One of the only slightly mishandled points made by Piper was his use of Jonah. Piper incorrectly summarizes the point of the book of Jonah: “It’s about missions and racism and ethnocentrism.”[13] He then goes on to talk about how the story of Jonah teaches us to be merciful like God instead of miserly like Jonah and further, he uses Jonah as an anti-type for missionaries. Unfortunately, the book of Jonah isn’t really about missions, or racism. It’s only kind of about ethnocentrism. The book of Jonah is written to and for the nation of Israel to get them to repent (as is the point of the majority of the prophets). The reason Jonah goes to Nineveh is to slap the people of Israel with a dose of reality that the most vicious heathen nation on the face of the earth at the time (the Assyrians) was able to recognize the truth of and worship YHWH, but Jonah (representative of the whole nation of Israel) is mad about this and instead of rejoicing in God’s mercy and worshipping God, he worships a plant. Israelites should respond with repentance and worship of YHWH, but as history shows us, they do not. This is a pretty minor discreptency in Let the Nations Be Glad however, since Piper’s arguments are still valid in terms of truths about missions, they simply aren’t central to the book of Jonah. The text he used to support his true statements was stretched thinner than Ernest Rutherford’s gold foil.

It could be argued that Piper does a bit of eisegesis in his handling of “all the nations.” His stresses repeatedly that panta ta ethne doesn’t mean individual gentiles but instead, people-groups. However he also repeatedly states that the phrase is ambiguous and could mean individuals. While I agree with the interpretation that panta ta ethne likely refers to people-groups I think it wrong to stress the point as much as Piper does. He uses this rather shaky foundation as the basis for all of the arguments in how to go about world missions, in focusing on reaching people-groups instead of individuals. I think there should be more balance than Piper seems to suggest.

Finally, as mentioned previously, I do not entirely agree with Piper’s mantra, “God is most glorified in us when we are most satisfied in him.” Also as stated, I understand how he gets to that point, I just don’t view it as very substantive or, unfortunately, clearly taught in scripture. For such a pithy and essential part of Piper’s theology, no New Testament writer outright says something very close to it. I am always wary of pithy phrases that stick in the mind, because they run the risk of being equated in authority and acceptance with biblical texts. What’s more, the superlatives presented in the phrase make me wary as well. I’m never confident saying God is “most glorified” by anything unless the Bible specifically says so. I don’t think it does, or this phrase would come with a scripture reference. I’m fairly comfortable with the sentiment of the phrase however, but I would soften it. God is quite glorified in us when we are quite satisfied in Him. This seems like a less dangerous phrase but conveys the same meaning: be satisfied in God.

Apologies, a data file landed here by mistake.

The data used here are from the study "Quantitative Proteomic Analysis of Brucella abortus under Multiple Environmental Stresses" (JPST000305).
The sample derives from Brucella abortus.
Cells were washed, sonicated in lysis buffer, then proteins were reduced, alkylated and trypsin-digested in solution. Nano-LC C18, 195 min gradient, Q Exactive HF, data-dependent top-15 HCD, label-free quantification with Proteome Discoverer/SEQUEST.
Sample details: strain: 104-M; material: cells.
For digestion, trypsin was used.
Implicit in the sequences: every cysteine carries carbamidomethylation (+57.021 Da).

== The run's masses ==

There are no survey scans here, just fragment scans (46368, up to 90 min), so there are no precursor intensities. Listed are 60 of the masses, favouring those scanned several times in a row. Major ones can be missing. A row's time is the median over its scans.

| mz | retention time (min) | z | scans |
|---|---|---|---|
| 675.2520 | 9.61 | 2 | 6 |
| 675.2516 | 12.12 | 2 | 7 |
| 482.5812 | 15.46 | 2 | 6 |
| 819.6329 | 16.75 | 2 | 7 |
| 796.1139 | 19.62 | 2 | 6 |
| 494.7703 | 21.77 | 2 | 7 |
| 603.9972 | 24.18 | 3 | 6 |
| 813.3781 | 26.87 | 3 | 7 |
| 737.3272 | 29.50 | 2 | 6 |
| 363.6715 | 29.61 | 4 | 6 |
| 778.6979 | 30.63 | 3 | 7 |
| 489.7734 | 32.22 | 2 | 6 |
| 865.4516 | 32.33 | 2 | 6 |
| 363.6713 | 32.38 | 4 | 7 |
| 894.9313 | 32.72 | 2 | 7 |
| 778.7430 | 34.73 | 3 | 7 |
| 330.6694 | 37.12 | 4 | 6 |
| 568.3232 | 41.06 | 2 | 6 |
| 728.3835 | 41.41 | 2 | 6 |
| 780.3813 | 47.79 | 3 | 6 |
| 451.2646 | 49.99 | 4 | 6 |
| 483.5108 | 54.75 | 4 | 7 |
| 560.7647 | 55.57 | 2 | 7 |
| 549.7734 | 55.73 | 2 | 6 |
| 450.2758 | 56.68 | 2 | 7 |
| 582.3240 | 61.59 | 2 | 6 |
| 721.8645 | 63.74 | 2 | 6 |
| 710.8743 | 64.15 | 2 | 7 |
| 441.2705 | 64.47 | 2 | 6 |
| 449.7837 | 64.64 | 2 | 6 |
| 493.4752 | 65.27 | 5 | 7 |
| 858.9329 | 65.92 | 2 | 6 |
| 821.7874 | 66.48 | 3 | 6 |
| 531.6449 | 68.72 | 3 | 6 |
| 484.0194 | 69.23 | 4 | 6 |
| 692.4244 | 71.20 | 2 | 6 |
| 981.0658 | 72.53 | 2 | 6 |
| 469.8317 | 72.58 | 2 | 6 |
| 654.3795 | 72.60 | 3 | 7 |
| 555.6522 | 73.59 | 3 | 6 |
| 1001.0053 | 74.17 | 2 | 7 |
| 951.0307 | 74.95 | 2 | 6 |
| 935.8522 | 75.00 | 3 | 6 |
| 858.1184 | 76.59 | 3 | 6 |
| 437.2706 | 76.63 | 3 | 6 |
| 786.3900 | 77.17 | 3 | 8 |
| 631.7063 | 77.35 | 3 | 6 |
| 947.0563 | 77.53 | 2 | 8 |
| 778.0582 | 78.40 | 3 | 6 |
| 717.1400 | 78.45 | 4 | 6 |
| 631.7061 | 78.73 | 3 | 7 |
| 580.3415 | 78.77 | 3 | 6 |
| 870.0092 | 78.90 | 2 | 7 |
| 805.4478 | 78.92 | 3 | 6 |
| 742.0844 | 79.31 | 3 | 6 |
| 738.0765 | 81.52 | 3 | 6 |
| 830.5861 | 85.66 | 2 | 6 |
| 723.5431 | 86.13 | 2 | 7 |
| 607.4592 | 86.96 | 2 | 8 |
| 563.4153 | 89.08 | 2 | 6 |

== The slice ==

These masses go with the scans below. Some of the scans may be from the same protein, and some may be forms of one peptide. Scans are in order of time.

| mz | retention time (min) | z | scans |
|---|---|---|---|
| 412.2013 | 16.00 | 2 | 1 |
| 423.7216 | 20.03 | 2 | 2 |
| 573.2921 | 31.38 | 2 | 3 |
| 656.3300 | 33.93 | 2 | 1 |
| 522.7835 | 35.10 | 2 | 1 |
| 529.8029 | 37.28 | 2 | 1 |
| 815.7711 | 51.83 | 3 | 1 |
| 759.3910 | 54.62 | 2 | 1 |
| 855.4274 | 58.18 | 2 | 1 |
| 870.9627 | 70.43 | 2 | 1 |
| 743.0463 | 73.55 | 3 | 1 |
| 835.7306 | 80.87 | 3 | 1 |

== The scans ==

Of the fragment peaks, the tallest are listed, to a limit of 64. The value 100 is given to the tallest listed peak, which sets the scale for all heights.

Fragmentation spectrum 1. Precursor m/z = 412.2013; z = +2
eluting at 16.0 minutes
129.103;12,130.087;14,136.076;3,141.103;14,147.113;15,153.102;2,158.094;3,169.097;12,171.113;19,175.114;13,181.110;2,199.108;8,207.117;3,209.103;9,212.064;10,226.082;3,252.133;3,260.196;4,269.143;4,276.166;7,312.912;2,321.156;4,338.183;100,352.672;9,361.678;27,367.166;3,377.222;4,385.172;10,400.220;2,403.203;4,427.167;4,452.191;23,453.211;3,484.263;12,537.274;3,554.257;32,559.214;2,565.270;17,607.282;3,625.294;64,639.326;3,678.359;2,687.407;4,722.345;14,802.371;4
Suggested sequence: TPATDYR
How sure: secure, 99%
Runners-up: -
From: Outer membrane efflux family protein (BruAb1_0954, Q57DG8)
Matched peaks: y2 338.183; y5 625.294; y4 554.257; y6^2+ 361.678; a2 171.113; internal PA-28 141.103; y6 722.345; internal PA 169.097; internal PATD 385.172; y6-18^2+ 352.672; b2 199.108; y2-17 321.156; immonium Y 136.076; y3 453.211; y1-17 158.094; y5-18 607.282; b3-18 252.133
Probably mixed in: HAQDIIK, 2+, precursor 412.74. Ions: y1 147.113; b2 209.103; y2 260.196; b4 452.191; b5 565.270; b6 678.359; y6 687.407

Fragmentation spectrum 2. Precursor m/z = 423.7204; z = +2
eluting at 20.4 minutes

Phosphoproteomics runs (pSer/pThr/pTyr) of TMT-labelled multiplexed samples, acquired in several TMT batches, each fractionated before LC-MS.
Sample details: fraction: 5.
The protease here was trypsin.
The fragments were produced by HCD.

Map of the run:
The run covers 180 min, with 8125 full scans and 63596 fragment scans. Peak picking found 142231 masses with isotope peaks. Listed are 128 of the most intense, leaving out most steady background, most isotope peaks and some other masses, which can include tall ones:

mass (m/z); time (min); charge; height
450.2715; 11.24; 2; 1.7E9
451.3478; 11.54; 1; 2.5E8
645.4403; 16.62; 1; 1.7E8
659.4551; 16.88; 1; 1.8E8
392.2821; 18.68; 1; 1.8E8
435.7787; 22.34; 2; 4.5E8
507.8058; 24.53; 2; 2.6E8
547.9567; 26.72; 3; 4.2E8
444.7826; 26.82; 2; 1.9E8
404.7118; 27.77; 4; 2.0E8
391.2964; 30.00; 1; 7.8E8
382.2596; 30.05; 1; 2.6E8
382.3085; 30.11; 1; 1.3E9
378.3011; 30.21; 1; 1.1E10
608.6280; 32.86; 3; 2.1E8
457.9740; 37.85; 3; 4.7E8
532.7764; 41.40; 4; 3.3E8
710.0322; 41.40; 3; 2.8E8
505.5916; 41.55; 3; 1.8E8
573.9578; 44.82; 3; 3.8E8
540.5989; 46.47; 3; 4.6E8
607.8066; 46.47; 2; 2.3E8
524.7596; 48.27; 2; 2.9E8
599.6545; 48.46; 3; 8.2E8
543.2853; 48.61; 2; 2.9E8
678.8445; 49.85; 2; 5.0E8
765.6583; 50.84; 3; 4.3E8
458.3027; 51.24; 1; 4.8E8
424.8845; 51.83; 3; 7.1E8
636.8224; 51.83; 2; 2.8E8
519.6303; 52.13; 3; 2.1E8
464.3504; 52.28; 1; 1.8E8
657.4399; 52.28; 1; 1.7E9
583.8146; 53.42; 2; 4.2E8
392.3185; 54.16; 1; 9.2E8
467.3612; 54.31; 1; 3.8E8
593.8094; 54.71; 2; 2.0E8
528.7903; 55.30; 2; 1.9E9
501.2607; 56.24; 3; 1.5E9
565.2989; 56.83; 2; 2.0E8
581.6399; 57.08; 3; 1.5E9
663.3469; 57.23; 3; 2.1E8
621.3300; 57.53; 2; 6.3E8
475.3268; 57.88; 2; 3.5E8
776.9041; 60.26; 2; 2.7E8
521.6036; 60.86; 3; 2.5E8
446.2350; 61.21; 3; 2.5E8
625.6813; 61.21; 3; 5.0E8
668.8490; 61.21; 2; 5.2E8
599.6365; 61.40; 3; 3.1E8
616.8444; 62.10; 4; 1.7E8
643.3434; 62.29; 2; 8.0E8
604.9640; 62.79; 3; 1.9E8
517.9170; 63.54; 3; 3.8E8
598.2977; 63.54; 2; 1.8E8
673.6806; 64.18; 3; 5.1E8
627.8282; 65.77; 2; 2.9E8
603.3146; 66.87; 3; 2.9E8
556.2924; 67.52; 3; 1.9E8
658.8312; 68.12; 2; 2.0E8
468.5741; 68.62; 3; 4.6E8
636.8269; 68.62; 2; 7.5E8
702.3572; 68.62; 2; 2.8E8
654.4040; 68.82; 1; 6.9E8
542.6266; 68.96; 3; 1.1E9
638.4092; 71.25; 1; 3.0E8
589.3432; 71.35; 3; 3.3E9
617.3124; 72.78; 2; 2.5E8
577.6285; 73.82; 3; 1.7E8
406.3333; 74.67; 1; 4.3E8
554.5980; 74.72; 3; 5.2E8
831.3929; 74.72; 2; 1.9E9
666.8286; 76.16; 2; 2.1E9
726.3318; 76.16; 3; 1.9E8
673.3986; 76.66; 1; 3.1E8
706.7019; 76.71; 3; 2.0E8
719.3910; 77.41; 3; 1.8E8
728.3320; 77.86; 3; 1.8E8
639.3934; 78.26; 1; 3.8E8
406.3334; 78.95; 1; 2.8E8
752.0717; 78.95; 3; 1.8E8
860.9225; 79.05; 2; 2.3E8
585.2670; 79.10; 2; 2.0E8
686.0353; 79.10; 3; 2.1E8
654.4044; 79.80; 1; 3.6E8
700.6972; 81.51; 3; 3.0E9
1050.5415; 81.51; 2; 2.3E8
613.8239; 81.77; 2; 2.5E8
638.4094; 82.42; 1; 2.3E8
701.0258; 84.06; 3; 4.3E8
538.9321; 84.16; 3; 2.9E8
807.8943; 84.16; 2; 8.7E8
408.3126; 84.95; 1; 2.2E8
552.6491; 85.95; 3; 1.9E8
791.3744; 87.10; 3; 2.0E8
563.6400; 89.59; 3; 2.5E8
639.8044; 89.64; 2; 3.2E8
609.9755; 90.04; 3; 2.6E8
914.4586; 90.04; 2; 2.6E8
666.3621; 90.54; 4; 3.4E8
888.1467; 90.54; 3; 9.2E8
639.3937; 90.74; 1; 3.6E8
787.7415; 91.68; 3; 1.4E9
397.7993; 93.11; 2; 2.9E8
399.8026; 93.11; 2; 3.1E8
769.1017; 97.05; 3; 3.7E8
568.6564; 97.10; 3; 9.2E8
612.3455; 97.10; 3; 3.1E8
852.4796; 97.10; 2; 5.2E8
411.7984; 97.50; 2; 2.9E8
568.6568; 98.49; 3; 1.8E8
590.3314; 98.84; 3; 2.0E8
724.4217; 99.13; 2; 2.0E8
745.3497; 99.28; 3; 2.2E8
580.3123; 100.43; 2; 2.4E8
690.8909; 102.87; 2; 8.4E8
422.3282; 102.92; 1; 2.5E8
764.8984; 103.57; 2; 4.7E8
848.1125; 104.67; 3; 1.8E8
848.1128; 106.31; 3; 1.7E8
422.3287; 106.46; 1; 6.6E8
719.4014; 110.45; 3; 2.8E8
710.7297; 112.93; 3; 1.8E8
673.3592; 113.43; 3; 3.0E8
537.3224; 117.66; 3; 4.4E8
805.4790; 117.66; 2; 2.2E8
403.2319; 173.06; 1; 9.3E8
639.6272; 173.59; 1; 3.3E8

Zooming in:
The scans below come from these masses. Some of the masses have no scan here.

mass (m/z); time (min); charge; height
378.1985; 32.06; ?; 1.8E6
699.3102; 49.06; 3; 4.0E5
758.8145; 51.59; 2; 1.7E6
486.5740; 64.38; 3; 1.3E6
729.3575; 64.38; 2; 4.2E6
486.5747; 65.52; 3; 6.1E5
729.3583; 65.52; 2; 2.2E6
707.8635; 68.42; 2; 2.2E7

Missing

There were no major gaps in the work. John Piper is nothing if not thorough. His systematic treatment of every possible avenue within missions was comprehensive to say the least. There were multiple times that I found the book too comprehensive, to the point that I would skim ahead instead of reading carefully. I’m reminded of a C.S. Lewis quote from Mere Christianity, “It is a very silly idea that in reading a book you must never ‘skip.’ All sensible people skip freely when they come to a chapter which they find is going to be no use to them.”[14] I found myself skipping in Let the Nations Be Glad not because I thought the section was untrue, but because I thought the point had already been made and I needed no further convincing. This is often the mark of a thorough, well-argued position and so I make no complaint of it.

Value of Book

All in all, this book is highly valuable for two main purposes: theological instruction and encouragement in missions. Piper does an excellent job on both fronts. For those of us who experience a bit of lethargy toward missions, this book is an incredible pick-me-up and reminder of the Great Commission. Beyond that, the theology presented is rock solid with only a few minor exceptions that are hardly even exceptions, merely adjustments. I will highly recommend Let the Nations Be Glad to anyone who has a desire to learn the meaning of missions, the point of creation, or the reason for worshipping God. It is a masterpiece that lives up to its hype and deserves the long shelf life it boasts.

 

 

Bibliography

 

Piper, John. Let the Nations be Glad. Grand Rapids, MI: Baker Academic, 2010.

Lewis, C. S. The Complete C.S. Lewis Signature Classics. New York: C.S. Lewis Pte. Ltd., 2007.

[1] John Piper, Let the Nations be Glad. Grand Rapids, (MI: Baker Academic, 2010), 40.

[2] Ibid, 35.

[3] Ibid, 49.

[4] Ibid, 108-125.

[5] Ibid, 184-186.

[6] Ibid, 250.

[7] Ibid, 249.

[8] Ibid, 248.

[9] Ibid, 249.

[10] Ibid, 144.

[11] Ibid, 50.

[12] Ibid.

[13] Ibid, 197.

[14] C. S. Lewis, The Complete C.S. Lewis Signature Classics (New York: C.S. Lewis Pte. Ltd., 2007), 137.